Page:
Border mayors: Economics ignored in immigration debate
With just 19 days left in the 2013 session, it’s becoming less likely that Congress will pass comprehensive immigration reform this year, and the lack of progress is harming the economies of states along the border region, including Arizona, a group of border city mayors and experts said.
Nearly 200 people gathered in an auditorium on Monday night at the Arizona State Schools for the Deaf and the Blind to talk about immigration reform. The dialogue was moderated by Tucson Mayor Jonathan Rothschild and attended by U.S. Reps. Ron Barber and Raul Grijalva, along with a panel of experts, and the mayors of Bisbee and Douglas.
While the Senate pushed through a comprehensive immigration bill in June — the Border Security, Economic Opportunity, and Immigration Modernization Act — the bill has stalled in the House over differences in security and the treatment of those already in the country. Bisbee Mayor Adriana Z. Badal, believes there is an “enormous gap” between the main missions of the Senate and House bills.
“The Senate is more interested in championing the people and House is more interested in enforcement,” she said. “Those two missions, if you will, seem to make it very difficult for us to get to a discussion or a debate about what we want to do.”
Douglas Mayor Danny Ortega agreed, arguing that reform should include technology and infrastructure improvements to ports. “We’re in desperate need of new ports of entry,” he said, noting that Douglas’ main port was built in the 1930s and improved nearly two decades ago. “It’s not capable of handling the traffic that we’re dealing with today and it’s not enough for our future.”
Many people from Mexico just want to come into the United States to tour and shop, he said and long waits at the port are hurting the economy.
A recent report from the Congressional Budget Office estimated that the Senate’s bill would increase the country’s economic growth by 3 percent and decrease the federal budget deficit by $158 billion between 2014 and 2023.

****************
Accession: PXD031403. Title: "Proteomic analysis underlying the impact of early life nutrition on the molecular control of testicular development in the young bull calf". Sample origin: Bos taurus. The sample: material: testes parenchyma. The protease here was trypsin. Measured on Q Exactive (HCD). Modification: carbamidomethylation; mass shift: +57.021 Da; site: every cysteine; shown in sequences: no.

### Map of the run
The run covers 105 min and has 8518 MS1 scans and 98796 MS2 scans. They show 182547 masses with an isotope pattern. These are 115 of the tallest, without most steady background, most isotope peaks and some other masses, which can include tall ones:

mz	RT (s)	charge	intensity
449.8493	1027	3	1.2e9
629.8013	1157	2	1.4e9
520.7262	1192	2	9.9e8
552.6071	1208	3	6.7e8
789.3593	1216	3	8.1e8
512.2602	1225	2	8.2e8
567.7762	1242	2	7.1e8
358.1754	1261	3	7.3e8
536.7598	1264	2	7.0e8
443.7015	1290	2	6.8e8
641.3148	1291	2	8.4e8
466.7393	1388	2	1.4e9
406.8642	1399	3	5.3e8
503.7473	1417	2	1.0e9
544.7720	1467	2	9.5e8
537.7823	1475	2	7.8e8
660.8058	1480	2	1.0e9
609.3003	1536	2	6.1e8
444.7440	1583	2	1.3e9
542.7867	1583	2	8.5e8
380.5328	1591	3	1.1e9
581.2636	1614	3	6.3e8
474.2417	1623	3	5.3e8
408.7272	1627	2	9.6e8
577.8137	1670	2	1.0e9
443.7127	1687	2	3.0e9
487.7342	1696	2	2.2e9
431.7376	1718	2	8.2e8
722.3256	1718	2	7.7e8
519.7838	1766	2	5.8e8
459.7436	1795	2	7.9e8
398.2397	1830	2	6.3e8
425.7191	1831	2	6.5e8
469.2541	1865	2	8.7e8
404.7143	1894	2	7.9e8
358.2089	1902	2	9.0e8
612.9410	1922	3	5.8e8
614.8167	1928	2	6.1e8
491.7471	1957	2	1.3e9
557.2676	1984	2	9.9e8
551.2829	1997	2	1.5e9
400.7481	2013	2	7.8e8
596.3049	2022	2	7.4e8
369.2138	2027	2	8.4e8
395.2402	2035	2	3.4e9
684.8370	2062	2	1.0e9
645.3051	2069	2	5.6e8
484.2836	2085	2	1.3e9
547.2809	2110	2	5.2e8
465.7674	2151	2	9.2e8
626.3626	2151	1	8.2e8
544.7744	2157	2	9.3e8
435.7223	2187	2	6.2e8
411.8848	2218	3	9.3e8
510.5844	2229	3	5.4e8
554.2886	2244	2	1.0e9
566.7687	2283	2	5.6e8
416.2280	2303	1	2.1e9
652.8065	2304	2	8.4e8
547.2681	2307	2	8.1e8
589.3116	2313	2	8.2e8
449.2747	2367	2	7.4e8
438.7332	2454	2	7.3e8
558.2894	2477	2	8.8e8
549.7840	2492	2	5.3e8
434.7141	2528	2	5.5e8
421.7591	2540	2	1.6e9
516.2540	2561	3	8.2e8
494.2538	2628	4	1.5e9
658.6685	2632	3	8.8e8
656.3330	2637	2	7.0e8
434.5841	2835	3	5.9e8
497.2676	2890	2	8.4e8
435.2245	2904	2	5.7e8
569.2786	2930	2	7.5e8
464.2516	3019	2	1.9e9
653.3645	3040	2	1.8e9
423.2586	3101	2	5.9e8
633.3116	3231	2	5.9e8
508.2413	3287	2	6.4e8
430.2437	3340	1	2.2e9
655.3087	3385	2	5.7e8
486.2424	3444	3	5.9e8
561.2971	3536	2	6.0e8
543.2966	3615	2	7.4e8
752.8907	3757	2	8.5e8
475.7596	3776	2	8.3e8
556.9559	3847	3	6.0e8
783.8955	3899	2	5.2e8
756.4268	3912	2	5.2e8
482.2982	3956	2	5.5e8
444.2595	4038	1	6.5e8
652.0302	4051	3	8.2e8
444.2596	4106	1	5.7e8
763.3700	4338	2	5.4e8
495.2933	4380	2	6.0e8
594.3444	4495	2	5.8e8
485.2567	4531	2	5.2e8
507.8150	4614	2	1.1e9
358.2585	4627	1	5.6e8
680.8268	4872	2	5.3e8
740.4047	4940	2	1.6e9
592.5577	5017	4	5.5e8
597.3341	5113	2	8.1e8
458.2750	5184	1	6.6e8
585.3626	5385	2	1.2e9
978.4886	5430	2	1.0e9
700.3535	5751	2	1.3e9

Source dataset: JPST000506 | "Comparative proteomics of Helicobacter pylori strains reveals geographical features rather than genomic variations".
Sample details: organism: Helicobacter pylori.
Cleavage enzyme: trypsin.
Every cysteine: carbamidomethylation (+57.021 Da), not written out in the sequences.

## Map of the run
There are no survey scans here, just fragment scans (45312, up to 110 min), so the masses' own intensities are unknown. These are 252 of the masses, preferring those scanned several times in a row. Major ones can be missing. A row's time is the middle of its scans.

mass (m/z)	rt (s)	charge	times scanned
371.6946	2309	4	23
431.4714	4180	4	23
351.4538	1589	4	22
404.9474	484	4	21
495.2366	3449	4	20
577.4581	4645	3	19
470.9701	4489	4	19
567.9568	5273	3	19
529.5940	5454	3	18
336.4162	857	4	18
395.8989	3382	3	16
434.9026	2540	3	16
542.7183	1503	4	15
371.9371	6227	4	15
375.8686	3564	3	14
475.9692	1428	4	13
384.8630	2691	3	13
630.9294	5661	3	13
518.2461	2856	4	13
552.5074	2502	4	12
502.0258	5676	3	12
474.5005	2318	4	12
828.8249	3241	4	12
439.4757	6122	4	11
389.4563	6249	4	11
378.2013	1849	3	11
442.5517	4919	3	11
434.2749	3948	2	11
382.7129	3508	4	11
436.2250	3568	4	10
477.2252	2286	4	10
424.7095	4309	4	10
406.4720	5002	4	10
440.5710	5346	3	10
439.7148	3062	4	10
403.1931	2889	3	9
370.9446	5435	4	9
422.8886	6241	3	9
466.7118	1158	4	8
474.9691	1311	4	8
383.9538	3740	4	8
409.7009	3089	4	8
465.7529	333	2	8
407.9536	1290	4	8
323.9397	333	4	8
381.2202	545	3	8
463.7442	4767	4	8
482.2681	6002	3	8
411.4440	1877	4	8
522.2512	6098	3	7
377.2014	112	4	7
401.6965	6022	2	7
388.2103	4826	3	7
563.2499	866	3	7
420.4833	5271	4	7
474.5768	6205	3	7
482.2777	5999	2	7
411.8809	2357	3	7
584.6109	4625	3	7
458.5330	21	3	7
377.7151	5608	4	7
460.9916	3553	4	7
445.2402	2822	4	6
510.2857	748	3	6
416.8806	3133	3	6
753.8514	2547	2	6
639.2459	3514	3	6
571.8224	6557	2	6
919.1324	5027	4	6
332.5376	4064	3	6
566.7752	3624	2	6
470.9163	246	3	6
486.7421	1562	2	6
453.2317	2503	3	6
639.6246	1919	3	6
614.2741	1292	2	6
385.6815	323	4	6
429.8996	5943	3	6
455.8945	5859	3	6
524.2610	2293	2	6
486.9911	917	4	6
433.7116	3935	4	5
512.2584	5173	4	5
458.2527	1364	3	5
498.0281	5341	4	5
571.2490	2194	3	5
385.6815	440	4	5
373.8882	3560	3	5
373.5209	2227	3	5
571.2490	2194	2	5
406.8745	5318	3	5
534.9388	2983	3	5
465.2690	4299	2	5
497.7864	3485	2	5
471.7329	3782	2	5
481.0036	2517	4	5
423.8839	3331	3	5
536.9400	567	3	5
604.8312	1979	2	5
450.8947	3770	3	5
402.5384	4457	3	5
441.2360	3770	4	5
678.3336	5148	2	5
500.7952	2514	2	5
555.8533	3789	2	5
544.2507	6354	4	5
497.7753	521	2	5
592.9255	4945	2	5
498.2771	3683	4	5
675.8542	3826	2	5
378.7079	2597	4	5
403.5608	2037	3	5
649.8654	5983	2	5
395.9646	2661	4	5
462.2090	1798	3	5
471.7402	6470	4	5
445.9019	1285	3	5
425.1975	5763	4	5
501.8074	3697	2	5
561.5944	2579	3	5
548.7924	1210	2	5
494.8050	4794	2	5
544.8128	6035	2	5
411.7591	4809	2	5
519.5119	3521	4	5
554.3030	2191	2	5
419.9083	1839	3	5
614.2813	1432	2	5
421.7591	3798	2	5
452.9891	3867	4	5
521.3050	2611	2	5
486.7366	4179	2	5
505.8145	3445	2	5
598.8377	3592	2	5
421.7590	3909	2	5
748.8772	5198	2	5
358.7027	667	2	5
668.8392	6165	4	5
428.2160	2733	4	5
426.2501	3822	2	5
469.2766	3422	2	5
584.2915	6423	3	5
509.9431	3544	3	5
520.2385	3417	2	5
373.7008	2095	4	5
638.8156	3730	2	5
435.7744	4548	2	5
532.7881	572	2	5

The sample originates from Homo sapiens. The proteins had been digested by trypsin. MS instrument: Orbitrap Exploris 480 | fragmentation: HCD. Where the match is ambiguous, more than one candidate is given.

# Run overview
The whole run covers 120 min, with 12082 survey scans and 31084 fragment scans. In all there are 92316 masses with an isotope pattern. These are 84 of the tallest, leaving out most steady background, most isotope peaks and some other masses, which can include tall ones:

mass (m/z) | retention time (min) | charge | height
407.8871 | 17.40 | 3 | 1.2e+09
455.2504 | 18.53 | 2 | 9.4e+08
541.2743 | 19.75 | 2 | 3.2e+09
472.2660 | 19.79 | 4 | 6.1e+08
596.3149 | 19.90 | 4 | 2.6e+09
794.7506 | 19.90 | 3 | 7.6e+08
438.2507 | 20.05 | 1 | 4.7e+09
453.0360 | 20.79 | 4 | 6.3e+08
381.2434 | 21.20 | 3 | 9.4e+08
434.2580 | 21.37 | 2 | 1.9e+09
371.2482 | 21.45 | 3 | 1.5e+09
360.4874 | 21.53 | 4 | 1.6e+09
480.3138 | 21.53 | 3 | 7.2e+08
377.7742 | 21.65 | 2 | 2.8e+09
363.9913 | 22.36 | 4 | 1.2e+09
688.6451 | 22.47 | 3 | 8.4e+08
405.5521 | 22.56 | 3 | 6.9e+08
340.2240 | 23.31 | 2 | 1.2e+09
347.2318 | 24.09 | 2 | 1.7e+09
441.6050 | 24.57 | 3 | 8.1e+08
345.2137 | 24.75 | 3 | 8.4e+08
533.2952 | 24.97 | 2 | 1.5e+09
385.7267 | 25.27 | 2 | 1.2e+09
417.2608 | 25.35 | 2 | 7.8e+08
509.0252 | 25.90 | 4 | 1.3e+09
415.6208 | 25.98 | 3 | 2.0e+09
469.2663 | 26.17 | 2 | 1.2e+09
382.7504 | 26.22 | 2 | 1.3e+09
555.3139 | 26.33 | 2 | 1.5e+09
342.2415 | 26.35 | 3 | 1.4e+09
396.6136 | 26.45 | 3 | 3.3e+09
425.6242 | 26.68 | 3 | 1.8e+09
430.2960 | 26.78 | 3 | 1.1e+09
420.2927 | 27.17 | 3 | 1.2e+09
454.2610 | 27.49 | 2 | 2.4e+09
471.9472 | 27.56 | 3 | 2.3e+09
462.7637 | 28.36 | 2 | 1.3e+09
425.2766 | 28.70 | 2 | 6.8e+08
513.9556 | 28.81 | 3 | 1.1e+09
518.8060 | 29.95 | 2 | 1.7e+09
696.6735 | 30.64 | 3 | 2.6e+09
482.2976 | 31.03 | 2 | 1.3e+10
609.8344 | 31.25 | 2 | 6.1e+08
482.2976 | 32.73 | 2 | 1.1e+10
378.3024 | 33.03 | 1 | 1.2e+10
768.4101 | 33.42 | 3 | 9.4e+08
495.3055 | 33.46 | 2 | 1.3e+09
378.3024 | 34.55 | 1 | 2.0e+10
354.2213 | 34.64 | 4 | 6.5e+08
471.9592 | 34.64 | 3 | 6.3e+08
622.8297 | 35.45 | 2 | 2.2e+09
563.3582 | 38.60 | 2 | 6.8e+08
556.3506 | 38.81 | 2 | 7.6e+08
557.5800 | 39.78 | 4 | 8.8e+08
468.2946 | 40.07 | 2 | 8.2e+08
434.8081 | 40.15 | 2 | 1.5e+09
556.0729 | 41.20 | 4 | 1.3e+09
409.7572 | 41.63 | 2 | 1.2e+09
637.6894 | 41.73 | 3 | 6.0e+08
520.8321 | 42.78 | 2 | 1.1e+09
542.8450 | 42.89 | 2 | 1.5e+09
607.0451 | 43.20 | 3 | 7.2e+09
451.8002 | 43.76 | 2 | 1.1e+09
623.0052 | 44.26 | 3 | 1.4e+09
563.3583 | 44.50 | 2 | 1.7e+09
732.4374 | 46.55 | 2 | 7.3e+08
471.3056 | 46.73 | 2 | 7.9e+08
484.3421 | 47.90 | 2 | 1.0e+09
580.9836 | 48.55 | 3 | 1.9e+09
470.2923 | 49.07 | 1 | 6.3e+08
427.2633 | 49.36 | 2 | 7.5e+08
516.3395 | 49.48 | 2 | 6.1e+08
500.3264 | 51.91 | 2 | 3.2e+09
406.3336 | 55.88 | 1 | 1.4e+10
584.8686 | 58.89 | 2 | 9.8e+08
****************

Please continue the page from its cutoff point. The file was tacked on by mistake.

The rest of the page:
“Virtually every community is saying we need to fix this system,” said U.S. Rep. Ron Barber. “The way to influence colleagues on the Republican side is to really drive the economic argument hard.”
Benjamin Johnson, executive director of the American Immigration Council also noted that economic argument remained important. “We need a better discussion about the human costs of this and we need a better and more robust conversation about the economics of this issue,” he said.
Border communities are so much more than immigration, said Badal, noting that the economics of the border towns like Bisbee and Douglas have not been part of the discussion.
“We’re addressing the symptom and not the root cause of the problem,” she said, arguing for additional economic investments in Mexico. “We need a different approach, we need to champion immigrants and not just immigration reform.”
There are 15 million people in the border region, said U.S. Rep. Grijalva. “One of the frustrations for those who represent the border is these discussions take place in a vacuum. People in Iowa or Ohio — God bless them — are making critical decisions about what the border is going to be.”
The border security provisions have been criticized by many for increasing the “militarization” of the border. The Corker-Hoeven amendment will double the number of Customs and Border Patrol officers, add a network of tower-based sensors, expand the border wall, and double the fleet of Predator drones.
During the discussion, Johnson criticized the requirement for additional 700 miles of border wall. “The red of border enforcement is the border fence. It’s the most expensive political commercial that’s ever built,” he said. “
But, it’s not about being effective because at its best, half of the undocumented immigration in the United States didn’t come through the desert, it came through a port of entry. So you’re talking about the most expensive way to ineffectively solve half of the problem.”
The border isn’t a line in the sand, said Johnson. “For the sake of some small, local political rhetoric we’re willing to cut our own throats in terms of economic growth and trade.”
Shifting this argument and getting immigration reform out the door could be difficult.
House Republicans won’t put the Senate bill to the floor, instead opting to solve issues through a piecemeal approach, according Marshall Fitz, director of immigration policy at the Center for American Progress.
A “patchwork” of five bills are in various committees, including a bill to require the use of E-Verify, an agriculture bill, a visa bill for high-skilled workers, as well as H.R 15 which would replace many of the onerous security provisions added in the Senate’s bill and include new reporting requirements from the Department of Homeland Security.
The 2012 election showed that the electorate was changing, according to Fitz and that represents an “existential” threat to the GOP’s future, especially if the party remains unable to gather greater support among Latinos and other minority groups.
However, demographics may not be enough to sway some congressional members, said Fitz, because of those representatives are running in districts designed to be uncompetitive though legislative gerrymandering.
“There are numerous ways that this could go forward,” he said, arguing that pressure from the community could help persuade legislators to push some kind of reform through. “But will they realize that it’s in their own existential self-interest to move forward on this. Will they do so? That’s the $64,000 question.”